The Qualcomm Snapdragon 836 will not make it into the Google Pixel 2, which is expected to be released this year. In fact, it sounds like there never will be a Qualcomm Snapdragon 836 chip, contrary to popular belief.
Google Pixel 2 won’t have the Qualcomm Snapdragon 836
Virtually every leak or rumor regarding the Google Pixel 2 claims that it will have the Qualcomm Snapdragon 836 system-on-a-chip, but according to XDA-Developers, this won’t happen. The website’s sources claim that all the rumors are wrong, even though well-connected, reputable tipster Evan Blass is one of those who have said that the Google Pixel 2 will get the Qualcomm Snapdragon 836.
XDA describes the source who disagrees with Blass as “an extremely reliable source.” Following XDA’s report, Android Police reported that it was able to confirm what it said about the 836 and Google Pixel 2 independently. Despite their conviction that the 836 doesn’t exist and thus won’t be in the Google Pixel 2, Evan Blass tweeted that he’s sticking with what he originally said:
Qualcomm Snapdragon 836 will never exist
XDA reported on Tuesday that there is no Snapdragon 836 chip and never will be one, as it isn’t the next premium system-on-a-chip that Qualcomm is building for its handset partners. The website emphasized that the chip “simply does not exist.”
There has been some precedent for SoCs to be released with just minor upgrades, like Qualcomm did with the Snapdragon 800 and 801 and 820 and 821, XDA noted. However, the chip maker has frequently avoided that practice, like it did with the Snapdragon 810 chip. As a result, the argument that Qualcomm always releases upgraded variants of its Snapdragon chips cannot be made. XDA added that it has no idea what all the leaks about the Google Pixel 2 getting the Snapdragon 836 chip are based on, but its source is “confident” that they are wrong.
The source was not able to confirm whether or not Qualcomm has a different chip planned for release in the fourth quarter of this year or first quarter of next year. XDA noted that the Snapdragon 845 could be Qualcomm’s next premium SoC, but it wasn’t able to verify with its source whether this is true or not. A different independent source tapped the Snapdragon 845 as the chip that will be used in the Samsung Galaxy S9, XDA added.
However, the author also said that they are far less confident that the Snapdragon 845 exists than they are that the Qualcomm Snapdragon 836 does not exist.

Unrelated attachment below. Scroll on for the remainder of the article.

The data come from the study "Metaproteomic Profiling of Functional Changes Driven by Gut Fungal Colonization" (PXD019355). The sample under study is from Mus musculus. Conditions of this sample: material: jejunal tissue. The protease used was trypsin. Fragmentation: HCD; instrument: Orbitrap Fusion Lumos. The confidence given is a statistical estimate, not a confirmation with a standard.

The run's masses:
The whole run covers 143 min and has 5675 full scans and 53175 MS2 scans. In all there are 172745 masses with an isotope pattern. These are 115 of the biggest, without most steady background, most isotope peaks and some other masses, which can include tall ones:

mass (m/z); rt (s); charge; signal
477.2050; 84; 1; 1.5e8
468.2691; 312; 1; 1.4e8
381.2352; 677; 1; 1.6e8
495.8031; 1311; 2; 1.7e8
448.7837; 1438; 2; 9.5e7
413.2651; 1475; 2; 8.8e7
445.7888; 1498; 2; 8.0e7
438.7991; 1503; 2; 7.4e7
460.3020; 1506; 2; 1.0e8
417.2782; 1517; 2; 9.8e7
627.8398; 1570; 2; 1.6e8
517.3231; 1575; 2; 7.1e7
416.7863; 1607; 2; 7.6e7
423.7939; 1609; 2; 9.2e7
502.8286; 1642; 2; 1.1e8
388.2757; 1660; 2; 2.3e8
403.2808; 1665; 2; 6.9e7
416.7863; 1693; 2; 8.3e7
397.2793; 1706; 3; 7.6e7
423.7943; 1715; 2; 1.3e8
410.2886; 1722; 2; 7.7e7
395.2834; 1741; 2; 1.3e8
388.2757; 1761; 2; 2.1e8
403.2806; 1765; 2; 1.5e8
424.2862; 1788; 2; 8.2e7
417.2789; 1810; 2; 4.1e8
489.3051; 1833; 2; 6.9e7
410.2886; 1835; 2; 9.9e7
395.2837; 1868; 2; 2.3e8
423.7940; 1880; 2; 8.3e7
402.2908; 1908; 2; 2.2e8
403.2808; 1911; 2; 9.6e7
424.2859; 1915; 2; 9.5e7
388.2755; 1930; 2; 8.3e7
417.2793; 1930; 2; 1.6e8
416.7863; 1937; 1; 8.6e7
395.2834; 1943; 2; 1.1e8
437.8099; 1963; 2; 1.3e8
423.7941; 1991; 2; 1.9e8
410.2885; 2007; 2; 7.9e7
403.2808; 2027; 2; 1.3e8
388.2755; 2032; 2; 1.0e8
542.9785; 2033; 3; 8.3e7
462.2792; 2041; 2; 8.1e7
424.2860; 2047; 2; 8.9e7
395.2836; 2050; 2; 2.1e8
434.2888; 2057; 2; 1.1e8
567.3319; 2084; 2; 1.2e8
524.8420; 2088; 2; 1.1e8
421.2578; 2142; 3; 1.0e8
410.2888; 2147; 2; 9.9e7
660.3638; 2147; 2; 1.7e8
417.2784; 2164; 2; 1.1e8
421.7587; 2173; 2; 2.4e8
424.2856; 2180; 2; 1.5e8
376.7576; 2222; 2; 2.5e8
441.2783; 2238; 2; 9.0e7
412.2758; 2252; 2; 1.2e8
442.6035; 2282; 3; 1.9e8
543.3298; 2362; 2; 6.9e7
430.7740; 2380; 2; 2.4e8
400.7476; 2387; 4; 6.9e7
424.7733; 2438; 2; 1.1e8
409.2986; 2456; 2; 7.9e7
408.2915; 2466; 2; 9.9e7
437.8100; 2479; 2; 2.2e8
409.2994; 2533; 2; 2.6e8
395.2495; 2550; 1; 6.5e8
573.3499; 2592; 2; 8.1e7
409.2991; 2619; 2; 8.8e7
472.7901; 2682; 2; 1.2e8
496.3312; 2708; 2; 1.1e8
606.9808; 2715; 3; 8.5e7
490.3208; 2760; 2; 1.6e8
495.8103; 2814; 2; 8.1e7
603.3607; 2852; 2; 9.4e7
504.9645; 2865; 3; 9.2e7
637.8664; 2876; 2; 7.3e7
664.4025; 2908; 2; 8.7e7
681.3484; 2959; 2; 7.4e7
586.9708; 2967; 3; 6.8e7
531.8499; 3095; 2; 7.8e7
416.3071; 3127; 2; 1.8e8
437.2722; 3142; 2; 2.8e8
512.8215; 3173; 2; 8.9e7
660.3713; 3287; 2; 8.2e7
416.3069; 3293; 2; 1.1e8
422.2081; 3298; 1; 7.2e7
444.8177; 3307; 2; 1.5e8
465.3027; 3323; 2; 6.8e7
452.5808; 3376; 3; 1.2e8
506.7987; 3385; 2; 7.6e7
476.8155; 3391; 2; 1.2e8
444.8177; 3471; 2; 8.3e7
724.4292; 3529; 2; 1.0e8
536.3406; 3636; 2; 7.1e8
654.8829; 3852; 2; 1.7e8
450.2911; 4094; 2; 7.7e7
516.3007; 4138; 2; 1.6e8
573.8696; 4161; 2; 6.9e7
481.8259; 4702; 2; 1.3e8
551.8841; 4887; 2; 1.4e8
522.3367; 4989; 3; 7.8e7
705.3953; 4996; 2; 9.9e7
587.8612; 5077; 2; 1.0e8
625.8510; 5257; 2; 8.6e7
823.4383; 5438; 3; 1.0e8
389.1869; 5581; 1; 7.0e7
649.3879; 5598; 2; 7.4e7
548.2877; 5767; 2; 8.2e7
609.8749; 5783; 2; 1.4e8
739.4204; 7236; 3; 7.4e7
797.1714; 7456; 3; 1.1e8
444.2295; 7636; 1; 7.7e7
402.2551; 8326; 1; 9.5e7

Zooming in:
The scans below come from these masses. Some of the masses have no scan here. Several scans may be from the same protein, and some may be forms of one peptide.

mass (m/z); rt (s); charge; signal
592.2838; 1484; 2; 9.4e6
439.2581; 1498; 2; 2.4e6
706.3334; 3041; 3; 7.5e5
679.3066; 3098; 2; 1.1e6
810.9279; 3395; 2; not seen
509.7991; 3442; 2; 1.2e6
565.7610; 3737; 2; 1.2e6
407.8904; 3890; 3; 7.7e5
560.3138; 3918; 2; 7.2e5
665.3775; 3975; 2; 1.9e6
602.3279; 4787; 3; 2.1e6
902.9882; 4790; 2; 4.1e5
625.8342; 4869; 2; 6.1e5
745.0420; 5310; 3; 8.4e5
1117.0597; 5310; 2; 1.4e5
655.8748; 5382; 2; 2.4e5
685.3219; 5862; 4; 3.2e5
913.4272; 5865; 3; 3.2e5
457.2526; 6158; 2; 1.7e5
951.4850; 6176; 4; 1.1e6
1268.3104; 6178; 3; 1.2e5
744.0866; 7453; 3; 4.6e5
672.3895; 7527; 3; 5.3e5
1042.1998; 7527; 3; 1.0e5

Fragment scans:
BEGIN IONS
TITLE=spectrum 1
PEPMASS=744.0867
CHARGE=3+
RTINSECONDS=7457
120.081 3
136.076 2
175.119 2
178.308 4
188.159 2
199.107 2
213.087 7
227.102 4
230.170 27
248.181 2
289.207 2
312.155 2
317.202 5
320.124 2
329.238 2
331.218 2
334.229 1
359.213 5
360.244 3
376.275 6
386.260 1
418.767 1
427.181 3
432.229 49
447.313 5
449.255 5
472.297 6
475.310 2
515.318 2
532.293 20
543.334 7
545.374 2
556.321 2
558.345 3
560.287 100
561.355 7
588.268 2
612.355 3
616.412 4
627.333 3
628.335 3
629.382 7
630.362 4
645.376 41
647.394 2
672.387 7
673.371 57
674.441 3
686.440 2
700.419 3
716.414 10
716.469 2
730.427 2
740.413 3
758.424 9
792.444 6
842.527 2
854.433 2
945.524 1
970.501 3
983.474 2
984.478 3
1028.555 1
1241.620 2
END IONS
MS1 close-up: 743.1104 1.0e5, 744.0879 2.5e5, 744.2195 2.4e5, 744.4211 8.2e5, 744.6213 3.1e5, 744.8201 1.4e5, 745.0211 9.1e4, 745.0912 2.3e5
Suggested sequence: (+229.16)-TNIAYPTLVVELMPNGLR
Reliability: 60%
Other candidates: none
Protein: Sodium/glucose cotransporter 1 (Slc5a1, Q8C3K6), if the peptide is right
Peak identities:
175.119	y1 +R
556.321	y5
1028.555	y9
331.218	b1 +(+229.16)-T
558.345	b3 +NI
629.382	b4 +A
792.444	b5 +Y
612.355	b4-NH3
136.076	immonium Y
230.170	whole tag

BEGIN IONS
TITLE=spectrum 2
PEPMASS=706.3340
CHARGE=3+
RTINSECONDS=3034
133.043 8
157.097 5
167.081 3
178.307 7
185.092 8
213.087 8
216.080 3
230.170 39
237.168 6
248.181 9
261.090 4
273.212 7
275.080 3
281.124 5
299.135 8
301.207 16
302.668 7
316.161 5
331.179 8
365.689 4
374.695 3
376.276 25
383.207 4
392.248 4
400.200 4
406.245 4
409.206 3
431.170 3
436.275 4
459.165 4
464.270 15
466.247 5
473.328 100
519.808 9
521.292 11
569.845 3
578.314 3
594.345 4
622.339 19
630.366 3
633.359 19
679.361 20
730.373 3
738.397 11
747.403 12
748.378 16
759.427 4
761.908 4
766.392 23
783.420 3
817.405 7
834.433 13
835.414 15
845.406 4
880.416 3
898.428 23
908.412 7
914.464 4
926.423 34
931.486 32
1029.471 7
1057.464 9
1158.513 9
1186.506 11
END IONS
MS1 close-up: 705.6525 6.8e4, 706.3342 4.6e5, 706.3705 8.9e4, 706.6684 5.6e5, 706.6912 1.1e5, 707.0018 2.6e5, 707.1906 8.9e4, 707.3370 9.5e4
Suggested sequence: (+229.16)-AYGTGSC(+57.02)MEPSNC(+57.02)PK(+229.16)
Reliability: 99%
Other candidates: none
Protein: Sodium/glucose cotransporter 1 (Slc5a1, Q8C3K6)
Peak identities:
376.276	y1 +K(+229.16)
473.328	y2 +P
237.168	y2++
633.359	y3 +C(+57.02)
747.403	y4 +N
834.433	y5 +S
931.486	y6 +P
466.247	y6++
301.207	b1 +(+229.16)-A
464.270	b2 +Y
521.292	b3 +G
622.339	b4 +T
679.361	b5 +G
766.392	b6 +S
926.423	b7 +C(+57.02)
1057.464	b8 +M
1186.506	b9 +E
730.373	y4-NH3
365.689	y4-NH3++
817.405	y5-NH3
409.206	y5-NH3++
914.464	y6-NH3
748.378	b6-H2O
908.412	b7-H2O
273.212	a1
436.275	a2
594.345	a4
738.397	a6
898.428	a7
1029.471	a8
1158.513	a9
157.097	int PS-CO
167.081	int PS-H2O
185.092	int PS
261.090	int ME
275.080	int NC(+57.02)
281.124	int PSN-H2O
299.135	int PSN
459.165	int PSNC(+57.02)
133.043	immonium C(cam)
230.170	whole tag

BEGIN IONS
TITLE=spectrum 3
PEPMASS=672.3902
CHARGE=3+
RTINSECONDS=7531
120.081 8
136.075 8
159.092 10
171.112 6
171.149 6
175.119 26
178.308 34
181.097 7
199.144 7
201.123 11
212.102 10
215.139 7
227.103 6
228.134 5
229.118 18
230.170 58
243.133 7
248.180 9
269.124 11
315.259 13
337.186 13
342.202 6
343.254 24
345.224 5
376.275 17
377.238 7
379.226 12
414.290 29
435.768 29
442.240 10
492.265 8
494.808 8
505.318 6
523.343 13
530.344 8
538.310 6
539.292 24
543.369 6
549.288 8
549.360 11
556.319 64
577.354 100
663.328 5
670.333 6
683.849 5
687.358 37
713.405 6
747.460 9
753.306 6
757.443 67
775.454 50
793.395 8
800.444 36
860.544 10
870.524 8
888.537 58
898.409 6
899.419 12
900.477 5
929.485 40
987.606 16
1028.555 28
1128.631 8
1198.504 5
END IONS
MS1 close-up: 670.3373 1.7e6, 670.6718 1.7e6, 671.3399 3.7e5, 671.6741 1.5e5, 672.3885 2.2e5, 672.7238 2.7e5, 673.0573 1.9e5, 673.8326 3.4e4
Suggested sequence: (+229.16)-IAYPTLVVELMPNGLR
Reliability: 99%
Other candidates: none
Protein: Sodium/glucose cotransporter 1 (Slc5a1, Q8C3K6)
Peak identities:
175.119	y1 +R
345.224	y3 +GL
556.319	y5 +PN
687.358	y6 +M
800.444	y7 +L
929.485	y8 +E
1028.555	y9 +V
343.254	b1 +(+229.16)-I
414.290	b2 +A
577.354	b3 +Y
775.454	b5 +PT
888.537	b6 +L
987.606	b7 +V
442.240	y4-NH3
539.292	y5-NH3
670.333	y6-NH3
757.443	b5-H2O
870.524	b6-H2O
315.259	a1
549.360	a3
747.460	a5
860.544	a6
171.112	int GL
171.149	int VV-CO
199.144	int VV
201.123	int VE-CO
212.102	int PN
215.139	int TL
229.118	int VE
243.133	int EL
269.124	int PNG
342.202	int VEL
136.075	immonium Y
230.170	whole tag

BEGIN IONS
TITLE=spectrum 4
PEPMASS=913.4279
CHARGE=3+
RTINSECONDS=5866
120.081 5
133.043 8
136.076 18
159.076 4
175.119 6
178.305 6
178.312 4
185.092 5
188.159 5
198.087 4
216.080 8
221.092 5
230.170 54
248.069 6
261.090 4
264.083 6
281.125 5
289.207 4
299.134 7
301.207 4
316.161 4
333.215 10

So what chip will the Google Pixel 2 handsets get?
So if the Qualcomm Snapdragon 836 does not exist, then which chip will the Google Pixel 2 and its larger sibling run on? XDA speculated that both Google Pixel 2 handsets will likely run on the current Snapdragon 835 processor, It’s the same one that’s in all the other major Android flagship smartphones right now, including the Samsung Note 8 and Galaxy S8, OnePlus 5, LG V30, and Moto Z2 Force
Android Police noted that an FCC filing indicated a few weeks ago that this will probably be the case with the smaller Google Pixel 2. Further, the original Google Pixel and Pixel XL both used the same processors, so it seems likely that this year’s lineup will both run on the same chips. And even though the Google Pixel 2 won’t get that rumored Snapdragon 836 processor, last year’s Pixel phones ran on the Snapdragon 821, so even if they get the current 835 chip, it would still be an upgrade.
Still some things to look forward to in the Google Pixel 2 lineup
The Google Pixel 2 and Pixel 2 XL are widely expected to be revealed on Oct. 5, and although they won’t have a better processor than the other flagships already on the market, there are other things to look forward. For example, we heard just this week that the Google Pixel 2 XL will probably have a bezel-less display, hopefully to put this rumor to rest finally because it’s one that’s gone back and forth for quite some time.
And for those who really are hung up on the report that the Pixel 2 won’t get a better chip, tech bloggers from more than one site are suggesting that there could be very minor changes in the Snapdragon 835. After all, it’s very rare for Blass to get something like this wrong, especially when the reveal date is only about a month away. Thus, if there is a very minor change being made in the chip, there could be a bit of confusion about its name.